Paper Man (2009)
★★ / ★★★★
Temporarily moving to Montauk was supposed to help Richard (Jeff Daniels), a writer working on his second novel, overcome writer’s block. Instead, he ends up not doing much and is interminably stuck on the first sentence that will shape the rest of his book. His wife, Claire (Lisa Kudrow), visits on the weekends and when she is away, a high school student named Abby (Emma Stone) comes over to babysit Richard and Claire’s non-existent child.
There is an effective drama about loss and loneliness in “Paper Man,” written and directed by Michele Mulroney and Kieran Mulroney, but they are buried underneath lame and awkward attempts at humor. Though it wishes to embody a bittersweet comedy-drama about two people with a significant age gap, it fails to reach a balance and a proper rhythm necessary to convince us that whatever is unfolding is consistently genuine.
The comedic elements prevent the picture from reaching great heights. I felt embarrassed for Daniels, a very good actor, because his character is often the joke. He rides a bike that is too small for him. The camera lingers on how he struggles to make the bicycle move. He throws a party for teenagers and decorates the entire place as if he were hosting a child’s birthday celebration. The camera scans the house for flashy ornaments. The screenplay is desperate for a laugh.
One quirk that works is Richard, almost fifty years of age, still having an imaginary friend. Captain Excellent (Ryan Reynolds) is a superhero, cape and all, and he is there whenever Richard requires a boost of morale. Though Reynolds’ exaggeration tends to hit some bad notes, I was interested in the idea that our protagonist is so lonely and struggles so much with relating to people his age that he is willing to hold onto Captain Excellent even if the latter has hinted that maybe it is time to let go.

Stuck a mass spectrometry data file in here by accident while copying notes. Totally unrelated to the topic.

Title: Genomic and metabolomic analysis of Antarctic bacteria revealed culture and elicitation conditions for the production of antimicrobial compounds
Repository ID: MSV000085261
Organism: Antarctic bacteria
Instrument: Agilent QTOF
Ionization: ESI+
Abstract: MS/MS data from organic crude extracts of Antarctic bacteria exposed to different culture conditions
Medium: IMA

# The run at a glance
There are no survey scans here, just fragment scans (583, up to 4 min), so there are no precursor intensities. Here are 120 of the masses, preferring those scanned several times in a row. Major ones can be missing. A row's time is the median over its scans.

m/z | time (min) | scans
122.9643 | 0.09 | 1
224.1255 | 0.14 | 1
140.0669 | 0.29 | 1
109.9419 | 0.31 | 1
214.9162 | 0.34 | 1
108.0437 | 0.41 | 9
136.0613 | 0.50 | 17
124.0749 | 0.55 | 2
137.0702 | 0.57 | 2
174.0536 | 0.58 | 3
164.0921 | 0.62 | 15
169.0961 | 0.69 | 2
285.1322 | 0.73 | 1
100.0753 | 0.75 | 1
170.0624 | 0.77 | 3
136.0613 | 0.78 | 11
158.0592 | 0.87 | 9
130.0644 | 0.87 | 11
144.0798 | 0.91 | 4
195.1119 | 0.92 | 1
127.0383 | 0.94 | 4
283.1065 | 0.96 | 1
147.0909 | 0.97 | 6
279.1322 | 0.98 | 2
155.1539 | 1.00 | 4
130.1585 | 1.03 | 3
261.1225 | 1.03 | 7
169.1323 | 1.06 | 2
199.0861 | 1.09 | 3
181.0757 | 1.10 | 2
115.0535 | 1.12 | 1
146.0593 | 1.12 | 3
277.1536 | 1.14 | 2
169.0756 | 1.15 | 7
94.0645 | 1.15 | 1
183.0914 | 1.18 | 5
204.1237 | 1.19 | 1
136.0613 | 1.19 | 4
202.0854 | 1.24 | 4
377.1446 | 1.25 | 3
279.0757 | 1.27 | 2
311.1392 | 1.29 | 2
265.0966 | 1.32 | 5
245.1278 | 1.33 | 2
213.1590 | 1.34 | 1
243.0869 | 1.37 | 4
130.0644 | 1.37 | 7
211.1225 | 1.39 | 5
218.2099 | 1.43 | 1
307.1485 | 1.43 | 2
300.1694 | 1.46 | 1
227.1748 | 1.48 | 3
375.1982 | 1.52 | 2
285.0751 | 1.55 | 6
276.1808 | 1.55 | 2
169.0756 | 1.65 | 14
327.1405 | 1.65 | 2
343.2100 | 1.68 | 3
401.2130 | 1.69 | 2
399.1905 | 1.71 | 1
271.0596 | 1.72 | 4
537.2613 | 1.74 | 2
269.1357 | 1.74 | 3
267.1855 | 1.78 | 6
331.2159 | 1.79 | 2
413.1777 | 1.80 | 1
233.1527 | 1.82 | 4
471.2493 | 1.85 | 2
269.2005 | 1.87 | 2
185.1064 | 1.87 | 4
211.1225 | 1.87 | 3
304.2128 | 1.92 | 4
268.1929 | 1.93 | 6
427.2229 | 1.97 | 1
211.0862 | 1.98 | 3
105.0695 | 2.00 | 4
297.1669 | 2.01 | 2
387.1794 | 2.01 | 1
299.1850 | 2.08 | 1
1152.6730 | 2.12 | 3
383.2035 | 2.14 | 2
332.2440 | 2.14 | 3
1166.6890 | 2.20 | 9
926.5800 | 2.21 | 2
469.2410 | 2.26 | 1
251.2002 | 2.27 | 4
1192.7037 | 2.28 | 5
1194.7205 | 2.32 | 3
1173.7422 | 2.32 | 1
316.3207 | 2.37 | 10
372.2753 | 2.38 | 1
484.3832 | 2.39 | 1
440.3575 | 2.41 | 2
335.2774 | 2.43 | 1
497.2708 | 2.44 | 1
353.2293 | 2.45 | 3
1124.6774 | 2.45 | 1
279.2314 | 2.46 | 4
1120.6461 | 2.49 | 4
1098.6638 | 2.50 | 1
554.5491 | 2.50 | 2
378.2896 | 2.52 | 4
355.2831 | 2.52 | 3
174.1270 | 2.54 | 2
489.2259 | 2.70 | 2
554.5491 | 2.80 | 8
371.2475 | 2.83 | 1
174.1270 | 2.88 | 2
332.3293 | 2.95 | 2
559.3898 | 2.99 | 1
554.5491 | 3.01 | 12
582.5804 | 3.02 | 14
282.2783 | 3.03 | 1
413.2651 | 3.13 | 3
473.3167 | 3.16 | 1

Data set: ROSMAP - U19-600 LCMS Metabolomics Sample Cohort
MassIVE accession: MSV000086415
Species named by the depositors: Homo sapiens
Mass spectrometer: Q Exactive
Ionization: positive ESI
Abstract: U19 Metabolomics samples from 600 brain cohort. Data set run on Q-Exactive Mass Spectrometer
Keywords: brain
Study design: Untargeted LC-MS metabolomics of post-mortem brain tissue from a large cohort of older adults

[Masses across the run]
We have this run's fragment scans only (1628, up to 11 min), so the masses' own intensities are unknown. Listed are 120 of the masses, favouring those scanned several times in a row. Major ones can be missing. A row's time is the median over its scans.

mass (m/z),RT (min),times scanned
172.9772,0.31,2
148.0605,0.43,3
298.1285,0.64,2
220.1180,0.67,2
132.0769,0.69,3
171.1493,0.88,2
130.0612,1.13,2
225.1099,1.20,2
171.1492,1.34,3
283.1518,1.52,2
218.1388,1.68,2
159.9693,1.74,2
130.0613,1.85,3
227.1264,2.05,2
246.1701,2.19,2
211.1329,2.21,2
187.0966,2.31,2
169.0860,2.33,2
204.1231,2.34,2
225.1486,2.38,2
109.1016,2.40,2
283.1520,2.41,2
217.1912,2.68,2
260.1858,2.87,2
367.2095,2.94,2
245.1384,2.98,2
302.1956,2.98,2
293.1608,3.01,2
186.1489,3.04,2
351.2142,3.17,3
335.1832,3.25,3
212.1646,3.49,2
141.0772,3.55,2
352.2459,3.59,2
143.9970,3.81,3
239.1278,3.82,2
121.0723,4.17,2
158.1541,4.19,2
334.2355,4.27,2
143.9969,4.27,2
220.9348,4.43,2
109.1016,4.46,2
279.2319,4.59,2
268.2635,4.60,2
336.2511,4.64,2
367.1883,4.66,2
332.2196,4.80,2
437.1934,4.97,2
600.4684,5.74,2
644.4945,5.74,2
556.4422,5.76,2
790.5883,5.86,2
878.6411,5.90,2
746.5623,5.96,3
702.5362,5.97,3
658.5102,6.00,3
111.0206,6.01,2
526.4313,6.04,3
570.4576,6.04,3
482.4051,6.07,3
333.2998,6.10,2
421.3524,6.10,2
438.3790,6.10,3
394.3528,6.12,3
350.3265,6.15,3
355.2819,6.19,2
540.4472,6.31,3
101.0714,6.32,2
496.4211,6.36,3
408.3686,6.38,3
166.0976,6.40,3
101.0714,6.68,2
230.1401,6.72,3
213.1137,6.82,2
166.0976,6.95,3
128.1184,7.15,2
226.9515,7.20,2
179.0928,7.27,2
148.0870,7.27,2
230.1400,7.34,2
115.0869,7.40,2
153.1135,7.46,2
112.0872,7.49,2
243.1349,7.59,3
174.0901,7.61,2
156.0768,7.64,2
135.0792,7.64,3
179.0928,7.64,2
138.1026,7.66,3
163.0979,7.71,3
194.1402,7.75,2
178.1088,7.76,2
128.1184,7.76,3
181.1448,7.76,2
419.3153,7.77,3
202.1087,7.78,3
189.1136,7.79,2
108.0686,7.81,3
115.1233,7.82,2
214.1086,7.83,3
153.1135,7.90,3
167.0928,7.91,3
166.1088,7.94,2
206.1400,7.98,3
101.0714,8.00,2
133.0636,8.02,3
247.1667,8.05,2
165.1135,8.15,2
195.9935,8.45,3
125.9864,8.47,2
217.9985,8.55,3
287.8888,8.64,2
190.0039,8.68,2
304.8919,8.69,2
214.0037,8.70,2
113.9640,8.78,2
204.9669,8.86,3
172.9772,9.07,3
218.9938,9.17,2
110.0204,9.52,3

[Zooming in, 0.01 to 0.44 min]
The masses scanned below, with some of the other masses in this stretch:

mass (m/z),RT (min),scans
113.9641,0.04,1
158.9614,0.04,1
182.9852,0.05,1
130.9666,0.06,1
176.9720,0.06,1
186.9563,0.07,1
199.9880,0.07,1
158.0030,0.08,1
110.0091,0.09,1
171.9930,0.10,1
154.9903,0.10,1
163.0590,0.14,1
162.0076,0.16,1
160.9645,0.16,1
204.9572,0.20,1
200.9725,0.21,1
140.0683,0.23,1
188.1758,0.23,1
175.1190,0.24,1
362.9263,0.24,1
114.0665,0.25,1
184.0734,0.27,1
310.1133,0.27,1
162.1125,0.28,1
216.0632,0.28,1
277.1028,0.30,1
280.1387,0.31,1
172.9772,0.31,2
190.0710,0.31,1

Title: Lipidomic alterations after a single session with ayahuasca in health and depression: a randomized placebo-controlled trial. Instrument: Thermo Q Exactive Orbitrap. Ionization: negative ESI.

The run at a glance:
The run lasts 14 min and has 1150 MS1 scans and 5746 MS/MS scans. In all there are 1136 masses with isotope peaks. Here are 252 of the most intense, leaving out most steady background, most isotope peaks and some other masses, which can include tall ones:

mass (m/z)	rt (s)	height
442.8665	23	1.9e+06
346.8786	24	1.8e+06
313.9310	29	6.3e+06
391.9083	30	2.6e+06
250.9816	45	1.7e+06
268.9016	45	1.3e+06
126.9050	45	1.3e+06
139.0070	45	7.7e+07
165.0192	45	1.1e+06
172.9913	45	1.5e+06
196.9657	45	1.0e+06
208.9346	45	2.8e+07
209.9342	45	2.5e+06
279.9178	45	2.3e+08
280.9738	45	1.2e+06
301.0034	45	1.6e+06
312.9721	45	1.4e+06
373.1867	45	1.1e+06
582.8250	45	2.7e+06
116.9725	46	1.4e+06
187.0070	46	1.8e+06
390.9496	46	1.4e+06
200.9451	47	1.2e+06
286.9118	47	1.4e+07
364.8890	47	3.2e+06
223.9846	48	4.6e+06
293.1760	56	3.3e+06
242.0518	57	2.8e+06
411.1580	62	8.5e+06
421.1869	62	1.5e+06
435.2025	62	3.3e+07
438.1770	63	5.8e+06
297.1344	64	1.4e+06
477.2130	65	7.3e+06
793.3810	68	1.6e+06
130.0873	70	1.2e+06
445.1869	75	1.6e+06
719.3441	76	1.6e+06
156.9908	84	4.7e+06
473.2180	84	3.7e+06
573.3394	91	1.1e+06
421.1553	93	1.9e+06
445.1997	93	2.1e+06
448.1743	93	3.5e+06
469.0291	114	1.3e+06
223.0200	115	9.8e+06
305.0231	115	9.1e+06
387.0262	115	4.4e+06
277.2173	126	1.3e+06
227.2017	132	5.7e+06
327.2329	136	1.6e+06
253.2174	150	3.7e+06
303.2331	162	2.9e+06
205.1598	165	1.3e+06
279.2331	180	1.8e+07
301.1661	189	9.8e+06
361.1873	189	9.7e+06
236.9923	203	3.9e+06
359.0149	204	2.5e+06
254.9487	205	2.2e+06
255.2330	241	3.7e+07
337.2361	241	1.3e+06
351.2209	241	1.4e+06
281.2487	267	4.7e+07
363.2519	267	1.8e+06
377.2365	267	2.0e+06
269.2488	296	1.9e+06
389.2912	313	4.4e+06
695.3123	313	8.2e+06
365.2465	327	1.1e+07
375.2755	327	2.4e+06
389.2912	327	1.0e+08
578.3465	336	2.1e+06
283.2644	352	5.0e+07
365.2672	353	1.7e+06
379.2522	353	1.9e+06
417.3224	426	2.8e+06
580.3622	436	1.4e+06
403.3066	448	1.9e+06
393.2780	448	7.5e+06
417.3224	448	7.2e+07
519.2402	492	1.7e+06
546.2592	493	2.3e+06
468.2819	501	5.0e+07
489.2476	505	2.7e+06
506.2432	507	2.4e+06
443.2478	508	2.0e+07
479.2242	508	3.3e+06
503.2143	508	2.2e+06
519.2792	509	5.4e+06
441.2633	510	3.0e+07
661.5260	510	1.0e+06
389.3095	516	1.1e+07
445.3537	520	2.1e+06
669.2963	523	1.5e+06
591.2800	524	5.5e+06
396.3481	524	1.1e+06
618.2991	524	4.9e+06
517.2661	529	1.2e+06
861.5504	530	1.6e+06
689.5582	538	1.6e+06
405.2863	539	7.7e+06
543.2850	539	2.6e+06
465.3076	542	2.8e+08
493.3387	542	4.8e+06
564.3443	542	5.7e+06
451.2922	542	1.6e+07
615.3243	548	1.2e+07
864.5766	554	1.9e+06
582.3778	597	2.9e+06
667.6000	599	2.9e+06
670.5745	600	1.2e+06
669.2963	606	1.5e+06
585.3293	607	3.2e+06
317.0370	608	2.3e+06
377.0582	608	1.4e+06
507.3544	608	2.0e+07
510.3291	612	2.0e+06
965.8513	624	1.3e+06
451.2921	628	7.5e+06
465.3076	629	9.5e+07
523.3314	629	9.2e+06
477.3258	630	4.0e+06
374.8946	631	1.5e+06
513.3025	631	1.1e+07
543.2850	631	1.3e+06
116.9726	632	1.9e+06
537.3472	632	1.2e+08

The central relationship is between Richard and Abby. Though separated by age and gender, they are alike in many ways. The picture dares to walk the line between a friendship and a sort of romance. For the most part, it is effective: Stone and Daniels have a way of playing upon their charm and using it almost as a defense mechanism when their respective characters are hurt by circumstances. However, I was disappointed that the screenplay takes a predictable avenue in that what Richard and Abby have is discovered by Claire—seeing them in an awkward position, no less.
“Paper Man” has great trouble remaining fresh. Though a person experiencing writer’s block and finding inspiration from a source he least expected is not new, there are moments here that ring true. It just does not seem to be aware of when to let go of a template. I liked the way Abby’s story involving a tragic loss is handled. Before she and the published author met, Abby confided with Christopher (Kieran Culkin) who eventually tells her that she is his life. Though the line may sound silly, just about anyone can tell he means it with every fiber of his being, that maybe she should be Christopher instead of Bryce (Hunter Parrish), the latter having a nasty habit of treating his girlfriend like a plaything.